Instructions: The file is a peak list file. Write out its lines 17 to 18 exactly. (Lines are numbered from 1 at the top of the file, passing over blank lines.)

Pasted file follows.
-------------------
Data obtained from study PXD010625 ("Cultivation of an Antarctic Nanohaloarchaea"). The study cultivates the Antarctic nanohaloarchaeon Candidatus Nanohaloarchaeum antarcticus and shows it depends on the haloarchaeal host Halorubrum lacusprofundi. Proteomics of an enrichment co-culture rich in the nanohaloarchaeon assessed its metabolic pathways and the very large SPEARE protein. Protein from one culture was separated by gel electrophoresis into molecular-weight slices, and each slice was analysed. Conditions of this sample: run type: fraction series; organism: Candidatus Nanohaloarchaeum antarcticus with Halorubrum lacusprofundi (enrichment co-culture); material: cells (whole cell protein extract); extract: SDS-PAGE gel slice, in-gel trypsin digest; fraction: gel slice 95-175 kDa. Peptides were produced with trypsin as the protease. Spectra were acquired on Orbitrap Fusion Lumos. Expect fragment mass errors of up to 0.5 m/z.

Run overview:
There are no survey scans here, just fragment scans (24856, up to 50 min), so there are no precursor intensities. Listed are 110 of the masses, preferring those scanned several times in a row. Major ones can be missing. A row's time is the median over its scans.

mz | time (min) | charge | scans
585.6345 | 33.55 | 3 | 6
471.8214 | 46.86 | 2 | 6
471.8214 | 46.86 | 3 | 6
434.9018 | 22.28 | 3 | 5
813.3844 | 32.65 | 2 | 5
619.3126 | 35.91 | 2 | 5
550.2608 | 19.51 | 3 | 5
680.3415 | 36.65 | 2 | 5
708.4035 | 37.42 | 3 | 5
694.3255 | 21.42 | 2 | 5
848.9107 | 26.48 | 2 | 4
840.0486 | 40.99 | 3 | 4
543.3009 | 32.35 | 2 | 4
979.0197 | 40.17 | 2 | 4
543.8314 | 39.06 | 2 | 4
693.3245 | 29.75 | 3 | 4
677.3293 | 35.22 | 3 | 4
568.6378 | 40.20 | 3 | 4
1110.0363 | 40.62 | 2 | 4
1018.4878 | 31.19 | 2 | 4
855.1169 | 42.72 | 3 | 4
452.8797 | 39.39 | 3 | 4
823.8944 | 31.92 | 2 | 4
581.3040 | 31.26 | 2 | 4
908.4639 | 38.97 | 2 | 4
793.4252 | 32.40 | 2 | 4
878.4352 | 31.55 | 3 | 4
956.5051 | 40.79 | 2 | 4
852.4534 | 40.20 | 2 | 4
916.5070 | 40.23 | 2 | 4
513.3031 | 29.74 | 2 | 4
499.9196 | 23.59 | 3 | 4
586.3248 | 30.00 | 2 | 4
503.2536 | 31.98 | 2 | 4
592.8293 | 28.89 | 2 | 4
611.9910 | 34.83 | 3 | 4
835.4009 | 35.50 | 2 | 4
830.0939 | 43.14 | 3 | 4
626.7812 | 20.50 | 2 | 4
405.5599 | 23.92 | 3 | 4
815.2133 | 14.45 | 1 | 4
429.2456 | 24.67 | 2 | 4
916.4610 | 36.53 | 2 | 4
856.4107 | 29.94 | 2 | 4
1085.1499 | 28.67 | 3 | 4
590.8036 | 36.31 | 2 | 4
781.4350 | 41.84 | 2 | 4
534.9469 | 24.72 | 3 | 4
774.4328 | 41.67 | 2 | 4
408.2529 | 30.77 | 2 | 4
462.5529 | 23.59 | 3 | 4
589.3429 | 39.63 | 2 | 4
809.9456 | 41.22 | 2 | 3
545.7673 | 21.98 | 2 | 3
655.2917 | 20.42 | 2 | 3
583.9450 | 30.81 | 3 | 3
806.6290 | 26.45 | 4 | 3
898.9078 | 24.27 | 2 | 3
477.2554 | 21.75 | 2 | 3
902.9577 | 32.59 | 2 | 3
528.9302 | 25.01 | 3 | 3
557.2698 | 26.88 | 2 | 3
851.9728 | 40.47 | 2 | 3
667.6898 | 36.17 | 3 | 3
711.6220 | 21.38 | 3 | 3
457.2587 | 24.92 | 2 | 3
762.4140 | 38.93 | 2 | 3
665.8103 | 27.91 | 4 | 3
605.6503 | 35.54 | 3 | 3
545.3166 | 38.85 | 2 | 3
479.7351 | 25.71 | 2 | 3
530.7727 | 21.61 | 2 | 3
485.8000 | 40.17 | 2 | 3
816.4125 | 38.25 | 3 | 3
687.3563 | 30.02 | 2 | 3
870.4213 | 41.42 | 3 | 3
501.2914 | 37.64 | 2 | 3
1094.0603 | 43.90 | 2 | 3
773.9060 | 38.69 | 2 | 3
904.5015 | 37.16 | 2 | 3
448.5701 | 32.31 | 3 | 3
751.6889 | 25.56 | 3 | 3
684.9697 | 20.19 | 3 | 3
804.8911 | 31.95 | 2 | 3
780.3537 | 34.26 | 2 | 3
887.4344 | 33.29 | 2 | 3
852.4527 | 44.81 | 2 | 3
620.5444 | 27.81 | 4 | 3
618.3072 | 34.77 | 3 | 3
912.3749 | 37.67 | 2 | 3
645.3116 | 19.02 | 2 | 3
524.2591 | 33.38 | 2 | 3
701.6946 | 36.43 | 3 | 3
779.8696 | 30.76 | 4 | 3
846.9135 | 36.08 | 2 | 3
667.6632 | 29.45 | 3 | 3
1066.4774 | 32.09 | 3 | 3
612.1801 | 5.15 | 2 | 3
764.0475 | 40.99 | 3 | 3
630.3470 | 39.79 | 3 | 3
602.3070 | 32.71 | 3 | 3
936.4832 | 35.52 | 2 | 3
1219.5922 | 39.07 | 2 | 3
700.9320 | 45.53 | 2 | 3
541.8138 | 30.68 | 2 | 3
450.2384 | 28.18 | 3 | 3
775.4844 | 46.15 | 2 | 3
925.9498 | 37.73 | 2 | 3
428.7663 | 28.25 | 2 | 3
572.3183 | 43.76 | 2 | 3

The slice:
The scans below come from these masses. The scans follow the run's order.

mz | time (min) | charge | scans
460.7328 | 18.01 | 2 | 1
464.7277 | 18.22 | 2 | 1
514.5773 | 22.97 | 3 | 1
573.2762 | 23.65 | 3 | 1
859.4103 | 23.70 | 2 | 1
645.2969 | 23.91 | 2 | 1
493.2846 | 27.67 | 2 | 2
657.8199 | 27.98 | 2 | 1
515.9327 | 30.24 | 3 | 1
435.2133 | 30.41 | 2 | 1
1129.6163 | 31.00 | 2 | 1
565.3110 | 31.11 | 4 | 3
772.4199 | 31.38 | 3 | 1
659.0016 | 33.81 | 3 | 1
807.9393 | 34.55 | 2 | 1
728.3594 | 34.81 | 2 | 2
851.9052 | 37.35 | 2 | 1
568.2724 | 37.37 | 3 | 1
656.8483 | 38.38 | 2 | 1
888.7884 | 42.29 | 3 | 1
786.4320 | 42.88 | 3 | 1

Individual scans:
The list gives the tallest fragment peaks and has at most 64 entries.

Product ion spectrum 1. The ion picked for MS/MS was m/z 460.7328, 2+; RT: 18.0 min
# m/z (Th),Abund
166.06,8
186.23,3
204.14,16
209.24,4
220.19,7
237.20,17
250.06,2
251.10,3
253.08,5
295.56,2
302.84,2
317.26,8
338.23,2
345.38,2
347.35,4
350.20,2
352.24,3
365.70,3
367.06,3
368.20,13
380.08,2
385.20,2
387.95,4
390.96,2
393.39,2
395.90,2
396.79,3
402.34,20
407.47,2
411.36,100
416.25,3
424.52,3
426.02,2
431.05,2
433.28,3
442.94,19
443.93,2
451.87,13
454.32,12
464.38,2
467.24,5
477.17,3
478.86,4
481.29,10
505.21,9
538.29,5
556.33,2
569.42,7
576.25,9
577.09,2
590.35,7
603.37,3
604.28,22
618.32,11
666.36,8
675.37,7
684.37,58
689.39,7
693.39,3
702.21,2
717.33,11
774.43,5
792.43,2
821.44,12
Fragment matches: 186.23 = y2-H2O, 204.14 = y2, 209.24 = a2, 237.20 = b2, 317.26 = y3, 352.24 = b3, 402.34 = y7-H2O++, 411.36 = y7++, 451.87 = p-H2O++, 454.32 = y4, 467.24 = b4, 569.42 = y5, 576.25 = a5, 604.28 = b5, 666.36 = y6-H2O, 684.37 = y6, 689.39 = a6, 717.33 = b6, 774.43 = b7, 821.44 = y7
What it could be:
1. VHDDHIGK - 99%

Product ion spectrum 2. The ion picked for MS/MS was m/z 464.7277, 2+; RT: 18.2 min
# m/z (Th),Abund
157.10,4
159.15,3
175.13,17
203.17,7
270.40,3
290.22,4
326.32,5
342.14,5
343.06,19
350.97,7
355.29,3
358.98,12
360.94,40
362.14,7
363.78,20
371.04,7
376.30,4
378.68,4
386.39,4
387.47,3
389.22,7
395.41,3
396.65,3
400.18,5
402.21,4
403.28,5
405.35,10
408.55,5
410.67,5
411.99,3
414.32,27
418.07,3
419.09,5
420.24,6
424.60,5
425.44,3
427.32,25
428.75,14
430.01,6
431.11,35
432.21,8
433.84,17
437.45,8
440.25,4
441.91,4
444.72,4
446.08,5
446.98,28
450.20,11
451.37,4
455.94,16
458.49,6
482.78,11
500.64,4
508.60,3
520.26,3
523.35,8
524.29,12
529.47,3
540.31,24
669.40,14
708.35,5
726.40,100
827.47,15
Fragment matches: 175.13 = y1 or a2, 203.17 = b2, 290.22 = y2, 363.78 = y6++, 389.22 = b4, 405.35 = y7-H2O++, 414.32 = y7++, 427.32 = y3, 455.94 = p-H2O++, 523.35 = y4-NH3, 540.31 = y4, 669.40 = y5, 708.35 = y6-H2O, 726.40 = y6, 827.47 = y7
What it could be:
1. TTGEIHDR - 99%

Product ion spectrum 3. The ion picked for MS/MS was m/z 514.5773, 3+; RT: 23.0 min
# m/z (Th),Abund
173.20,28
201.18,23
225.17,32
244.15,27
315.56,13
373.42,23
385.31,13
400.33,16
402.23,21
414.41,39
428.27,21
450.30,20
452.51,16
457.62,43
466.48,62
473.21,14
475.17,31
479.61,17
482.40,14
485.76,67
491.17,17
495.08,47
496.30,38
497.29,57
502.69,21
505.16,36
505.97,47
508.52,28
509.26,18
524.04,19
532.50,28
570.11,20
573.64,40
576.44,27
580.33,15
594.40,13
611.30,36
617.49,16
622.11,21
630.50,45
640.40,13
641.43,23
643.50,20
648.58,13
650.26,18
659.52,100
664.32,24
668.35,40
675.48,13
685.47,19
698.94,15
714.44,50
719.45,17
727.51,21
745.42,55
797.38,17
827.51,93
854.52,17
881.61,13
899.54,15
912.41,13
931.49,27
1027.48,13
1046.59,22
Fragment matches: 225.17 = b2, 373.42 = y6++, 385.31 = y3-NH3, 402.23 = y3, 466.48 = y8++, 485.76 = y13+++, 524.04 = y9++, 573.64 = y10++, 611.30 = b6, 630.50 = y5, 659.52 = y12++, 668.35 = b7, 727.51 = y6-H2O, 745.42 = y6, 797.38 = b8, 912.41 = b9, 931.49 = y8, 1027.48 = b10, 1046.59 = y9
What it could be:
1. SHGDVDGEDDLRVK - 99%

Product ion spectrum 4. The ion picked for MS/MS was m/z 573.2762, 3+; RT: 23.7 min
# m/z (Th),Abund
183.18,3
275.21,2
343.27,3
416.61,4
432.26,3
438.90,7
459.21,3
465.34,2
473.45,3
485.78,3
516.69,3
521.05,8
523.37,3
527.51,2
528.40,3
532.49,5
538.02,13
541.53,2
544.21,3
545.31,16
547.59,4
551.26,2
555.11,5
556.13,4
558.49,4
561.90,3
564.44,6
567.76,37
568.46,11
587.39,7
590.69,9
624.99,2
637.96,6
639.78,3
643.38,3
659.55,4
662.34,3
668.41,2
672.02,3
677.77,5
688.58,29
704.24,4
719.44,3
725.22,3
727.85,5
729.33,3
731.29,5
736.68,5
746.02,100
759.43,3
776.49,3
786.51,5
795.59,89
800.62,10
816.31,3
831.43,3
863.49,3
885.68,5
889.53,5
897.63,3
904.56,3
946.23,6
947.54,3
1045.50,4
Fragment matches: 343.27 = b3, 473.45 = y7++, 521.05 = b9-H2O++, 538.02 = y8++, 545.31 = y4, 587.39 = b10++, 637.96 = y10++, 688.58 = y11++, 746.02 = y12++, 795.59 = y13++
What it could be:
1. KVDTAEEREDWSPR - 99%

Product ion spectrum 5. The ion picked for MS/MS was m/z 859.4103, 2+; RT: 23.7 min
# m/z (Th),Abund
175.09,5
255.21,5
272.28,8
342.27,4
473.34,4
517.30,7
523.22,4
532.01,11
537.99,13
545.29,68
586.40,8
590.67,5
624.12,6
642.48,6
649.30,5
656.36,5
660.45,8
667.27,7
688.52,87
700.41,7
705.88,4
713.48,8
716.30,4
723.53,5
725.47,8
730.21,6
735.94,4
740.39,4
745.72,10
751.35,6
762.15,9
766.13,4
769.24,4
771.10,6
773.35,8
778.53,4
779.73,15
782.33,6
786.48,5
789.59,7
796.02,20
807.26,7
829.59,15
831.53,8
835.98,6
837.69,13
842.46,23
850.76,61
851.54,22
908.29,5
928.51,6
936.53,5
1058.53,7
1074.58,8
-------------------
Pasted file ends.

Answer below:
543.3009 | 32.35 | 2 | 4
979.0197 | 40.17 | 2 | 4